"Some students have turned the school toilets into a smoking-den. I normally hate the smell of cigarettes but in this case the cigarette smell helps reduce the pungent and acrid smell in the toilets. Also, the toilet bowls don't flush and one tap out of three has no running water. I wonder if the teachers would do something if their own toilets were in such condition?
- Devan Kumar, 15, Petaling Jaya.
"I can't recognise myself in the fungus-covered mirror.(We have pathetic excuses for doors). Excrement can be found all over the toilet except where it is supposed to be.
"You can blame this on the teachers' tidak apa attitude. We should just lock the teachers in the students' toilets so they can see what a miserable condition they are in and finally do something about it." - K. Viswanathan, 16, Johor Bahru.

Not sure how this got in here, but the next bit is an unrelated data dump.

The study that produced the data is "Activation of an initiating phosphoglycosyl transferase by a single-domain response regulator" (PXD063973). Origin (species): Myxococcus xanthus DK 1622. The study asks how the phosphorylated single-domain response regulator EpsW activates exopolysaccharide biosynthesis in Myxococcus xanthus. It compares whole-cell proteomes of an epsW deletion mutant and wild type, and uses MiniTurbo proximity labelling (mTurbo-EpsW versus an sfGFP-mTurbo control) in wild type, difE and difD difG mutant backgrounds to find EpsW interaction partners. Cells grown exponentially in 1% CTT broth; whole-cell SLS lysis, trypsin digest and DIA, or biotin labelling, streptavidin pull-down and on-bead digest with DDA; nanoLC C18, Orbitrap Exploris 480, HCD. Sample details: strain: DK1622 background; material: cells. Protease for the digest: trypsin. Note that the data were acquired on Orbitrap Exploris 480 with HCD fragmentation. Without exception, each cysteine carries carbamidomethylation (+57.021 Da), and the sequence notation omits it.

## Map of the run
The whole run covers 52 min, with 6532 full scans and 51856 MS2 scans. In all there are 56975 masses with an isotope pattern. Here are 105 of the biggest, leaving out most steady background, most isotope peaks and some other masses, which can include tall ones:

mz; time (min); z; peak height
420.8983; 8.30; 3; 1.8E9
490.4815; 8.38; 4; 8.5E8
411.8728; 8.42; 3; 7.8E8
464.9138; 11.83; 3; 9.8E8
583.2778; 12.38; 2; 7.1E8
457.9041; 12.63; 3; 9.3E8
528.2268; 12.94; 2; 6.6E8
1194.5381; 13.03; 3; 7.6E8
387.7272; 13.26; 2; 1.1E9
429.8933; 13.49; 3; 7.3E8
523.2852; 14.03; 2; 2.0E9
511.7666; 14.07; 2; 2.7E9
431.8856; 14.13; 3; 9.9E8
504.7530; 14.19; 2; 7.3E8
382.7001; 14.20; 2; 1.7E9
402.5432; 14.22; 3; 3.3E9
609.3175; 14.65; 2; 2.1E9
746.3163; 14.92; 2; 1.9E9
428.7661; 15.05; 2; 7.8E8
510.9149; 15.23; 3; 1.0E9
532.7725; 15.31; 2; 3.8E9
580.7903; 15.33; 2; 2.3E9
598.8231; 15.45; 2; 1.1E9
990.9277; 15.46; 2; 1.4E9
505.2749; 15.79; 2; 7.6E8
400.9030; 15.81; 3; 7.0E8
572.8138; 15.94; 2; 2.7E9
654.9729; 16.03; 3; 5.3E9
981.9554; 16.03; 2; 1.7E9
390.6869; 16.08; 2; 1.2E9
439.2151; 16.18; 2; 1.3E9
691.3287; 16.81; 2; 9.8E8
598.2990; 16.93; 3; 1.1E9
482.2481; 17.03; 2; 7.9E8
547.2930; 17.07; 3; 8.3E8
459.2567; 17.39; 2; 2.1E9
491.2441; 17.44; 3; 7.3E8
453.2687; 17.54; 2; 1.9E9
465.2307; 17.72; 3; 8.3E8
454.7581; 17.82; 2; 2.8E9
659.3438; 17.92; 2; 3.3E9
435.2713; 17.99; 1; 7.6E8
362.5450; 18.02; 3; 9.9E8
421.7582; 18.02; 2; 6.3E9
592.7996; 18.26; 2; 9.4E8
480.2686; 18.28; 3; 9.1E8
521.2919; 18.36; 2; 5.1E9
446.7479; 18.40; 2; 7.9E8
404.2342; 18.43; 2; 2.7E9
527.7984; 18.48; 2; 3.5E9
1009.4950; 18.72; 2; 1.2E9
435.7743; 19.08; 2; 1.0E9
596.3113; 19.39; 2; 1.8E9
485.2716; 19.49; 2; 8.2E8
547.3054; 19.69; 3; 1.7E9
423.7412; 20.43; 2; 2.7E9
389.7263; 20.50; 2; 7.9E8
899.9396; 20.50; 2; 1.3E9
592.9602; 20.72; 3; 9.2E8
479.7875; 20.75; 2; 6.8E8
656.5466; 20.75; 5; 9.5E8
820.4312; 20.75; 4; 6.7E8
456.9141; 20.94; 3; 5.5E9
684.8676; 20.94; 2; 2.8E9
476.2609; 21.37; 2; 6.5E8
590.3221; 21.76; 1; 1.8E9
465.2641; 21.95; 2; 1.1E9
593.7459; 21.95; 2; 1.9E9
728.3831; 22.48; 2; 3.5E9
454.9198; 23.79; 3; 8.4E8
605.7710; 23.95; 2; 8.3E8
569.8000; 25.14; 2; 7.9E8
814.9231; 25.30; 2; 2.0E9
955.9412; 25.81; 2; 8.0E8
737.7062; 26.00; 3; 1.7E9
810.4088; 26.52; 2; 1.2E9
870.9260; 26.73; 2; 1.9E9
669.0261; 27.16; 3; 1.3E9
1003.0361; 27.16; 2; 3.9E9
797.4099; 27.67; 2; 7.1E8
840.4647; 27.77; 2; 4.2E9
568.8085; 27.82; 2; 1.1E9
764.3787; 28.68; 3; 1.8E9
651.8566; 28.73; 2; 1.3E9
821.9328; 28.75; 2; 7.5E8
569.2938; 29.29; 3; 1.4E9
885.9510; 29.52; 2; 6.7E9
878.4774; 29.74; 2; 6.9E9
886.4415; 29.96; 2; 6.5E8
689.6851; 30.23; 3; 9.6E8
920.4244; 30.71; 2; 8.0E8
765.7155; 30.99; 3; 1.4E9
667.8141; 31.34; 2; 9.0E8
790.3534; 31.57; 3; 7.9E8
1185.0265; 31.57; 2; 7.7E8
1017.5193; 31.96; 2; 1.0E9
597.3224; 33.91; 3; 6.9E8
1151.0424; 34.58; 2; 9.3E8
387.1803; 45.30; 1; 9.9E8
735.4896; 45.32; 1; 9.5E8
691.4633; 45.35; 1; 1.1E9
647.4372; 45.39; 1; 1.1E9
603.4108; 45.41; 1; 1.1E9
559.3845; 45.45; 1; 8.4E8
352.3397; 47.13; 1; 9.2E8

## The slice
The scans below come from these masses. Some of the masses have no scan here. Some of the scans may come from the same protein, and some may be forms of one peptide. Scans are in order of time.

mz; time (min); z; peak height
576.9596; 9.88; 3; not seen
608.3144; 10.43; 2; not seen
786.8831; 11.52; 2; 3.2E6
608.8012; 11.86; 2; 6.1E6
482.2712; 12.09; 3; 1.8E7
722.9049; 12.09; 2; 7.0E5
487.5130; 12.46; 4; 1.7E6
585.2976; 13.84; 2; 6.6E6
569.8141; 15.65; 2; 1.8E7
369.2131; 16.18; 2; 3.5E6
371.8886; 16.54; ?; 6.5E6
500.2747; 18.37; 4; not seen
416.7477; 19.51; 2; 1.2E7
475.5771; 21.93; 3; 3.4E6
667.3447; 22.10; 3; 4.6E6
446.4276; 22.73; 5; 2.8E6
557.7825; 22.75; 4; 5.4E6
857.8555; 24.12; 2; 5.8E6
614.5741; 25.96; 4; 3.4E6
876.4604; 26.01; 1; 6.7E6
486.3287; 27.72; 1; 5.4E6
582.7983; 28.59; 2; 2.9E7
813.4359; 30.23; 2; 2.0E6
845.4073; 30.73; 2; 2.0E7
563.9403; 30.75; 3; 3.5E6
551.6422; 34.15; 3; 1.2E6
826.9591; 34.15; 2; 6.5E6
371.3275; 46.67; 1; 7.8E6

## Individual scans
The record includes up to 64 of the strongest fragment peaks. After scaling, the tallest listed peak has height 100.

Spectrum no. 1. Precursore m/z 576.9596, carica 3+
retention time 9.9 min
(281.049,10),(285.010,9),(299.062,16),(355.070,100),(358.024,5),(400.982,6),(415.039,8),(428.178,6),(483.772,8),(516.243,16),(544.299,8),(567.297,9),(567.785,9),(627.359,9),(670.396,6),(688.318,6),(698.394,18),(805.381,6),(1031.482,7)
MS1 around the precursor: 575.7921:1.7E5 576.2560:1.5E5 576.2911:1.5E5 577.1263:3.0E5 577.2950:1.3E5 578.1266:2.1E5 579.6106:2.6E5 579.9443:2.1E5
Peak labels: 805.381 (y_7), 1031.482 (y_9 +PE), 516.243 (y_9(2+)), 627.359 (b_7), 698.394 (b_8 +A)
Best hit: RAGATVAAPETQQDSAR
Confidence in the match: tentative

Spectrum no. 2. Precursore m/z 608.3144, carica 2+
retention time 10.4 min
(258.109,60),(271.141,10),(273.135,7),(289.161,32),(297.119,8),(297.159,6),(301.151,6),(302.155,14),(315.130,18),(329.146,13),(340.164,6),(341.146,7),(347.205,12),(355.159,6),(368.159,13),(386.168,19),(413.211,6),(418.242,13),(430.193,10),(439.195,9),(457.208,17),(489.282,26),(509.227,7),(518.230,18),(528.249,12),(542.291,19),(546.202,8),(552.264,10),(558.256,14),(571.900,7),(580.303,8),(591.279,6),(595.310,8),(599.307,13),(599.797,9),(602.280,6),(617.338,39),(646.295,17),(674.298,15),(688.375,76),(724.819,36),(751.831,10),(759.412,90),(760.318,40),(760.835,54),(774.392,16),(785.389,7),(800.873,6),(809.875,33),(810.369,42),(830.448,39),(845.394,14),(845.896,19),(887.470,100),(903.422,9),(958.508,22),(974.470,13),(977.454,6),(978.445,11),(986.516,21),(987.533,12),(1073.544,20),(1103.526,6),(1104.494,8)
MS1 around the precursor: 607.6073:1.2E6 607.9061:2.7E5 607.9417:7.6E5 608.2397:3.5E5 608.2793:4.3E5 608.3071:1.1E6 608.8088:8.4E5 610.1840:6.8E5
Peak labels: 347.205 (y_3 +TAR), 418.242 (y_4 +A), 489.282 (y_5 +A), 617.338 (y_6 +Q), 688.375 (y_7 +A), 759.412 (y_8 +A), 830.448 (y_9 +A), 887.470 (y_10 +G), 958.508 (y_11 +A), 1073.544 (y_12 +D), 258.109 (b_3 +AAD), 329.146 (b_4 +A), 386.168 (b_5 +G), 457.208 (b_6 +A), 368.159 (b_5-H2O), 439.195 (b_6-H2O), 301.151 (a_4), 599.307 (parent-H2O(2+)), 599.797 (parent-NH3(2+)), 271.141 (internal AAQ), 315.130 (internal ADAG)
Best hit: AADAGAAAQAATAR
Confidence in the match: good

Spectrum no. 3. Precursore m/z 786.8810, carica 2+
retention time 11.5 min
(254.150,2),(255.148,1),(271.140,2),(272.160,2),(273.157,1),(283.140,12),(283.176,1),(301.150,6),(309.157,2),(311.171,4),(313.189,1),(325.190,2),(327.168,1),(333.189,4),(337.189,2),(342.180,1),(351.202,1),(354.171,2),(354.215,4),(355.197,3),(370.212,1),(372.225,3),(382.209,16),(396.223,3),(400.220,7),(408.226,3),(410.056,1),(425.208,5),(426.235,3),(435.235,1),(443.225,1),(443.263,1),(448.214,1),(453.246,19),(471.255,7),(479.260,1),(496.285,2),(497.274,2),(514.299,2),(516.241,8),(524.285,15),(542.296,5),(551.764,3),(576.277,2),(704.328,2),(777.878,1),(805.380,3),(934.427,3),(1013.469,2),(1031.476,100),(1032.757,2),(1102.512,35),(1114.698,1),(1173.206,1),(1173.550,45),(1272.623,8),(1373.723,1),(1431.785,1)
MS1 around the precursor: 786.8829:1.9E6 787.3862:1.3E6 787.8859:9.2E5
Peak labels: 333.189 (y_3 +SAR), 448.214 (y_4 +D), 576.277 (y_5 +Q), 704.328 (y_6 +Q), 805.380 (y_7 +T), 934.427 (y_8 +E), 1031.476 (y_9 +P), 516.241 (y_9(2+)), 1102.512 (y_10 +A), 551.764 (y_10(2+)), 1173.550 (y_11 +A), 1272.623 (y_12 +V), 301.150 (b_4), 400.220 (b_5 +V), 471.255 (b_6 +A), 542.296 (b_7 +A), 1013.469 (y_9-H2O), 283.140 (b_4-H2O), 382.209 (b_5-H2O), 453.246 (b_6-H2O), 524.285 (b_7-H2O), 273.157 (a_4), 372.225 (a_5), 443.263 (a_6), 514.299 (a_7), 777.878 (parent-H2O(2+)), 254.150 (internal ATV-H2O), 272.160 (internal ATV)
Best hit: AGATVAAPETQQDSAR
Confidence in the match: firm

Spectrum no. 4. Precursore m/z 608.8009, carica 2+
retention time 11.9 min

"It's so difficult to do your ablution in a dirty toilet just before you pray. Clean toilets are a necessity for the comfort, esteem and morale of students. A conducive environment goes far in cultivating well-mannered students and citizens of the country." - Nur Aalia Shazana, 15, Petaling Jaya
"My teachers devised an ingenious solution for settling students' toilet woes. When we need to go to the loo, we leave our name tags at the staff room to collect a pass and keys. This prevents students from using it as an excuse to skip class. Also, if there's a mess, we'd know who did it." - Mutiara Bahir 16, Kuantan
"When an important delegation visits my school, they are always taken to the teachers' toilets instead of the students'. I am sure if they were to visit the students' toilet, they would be having nightmares for a month.' - Mohd. Markus, 19, Kuala Lumpur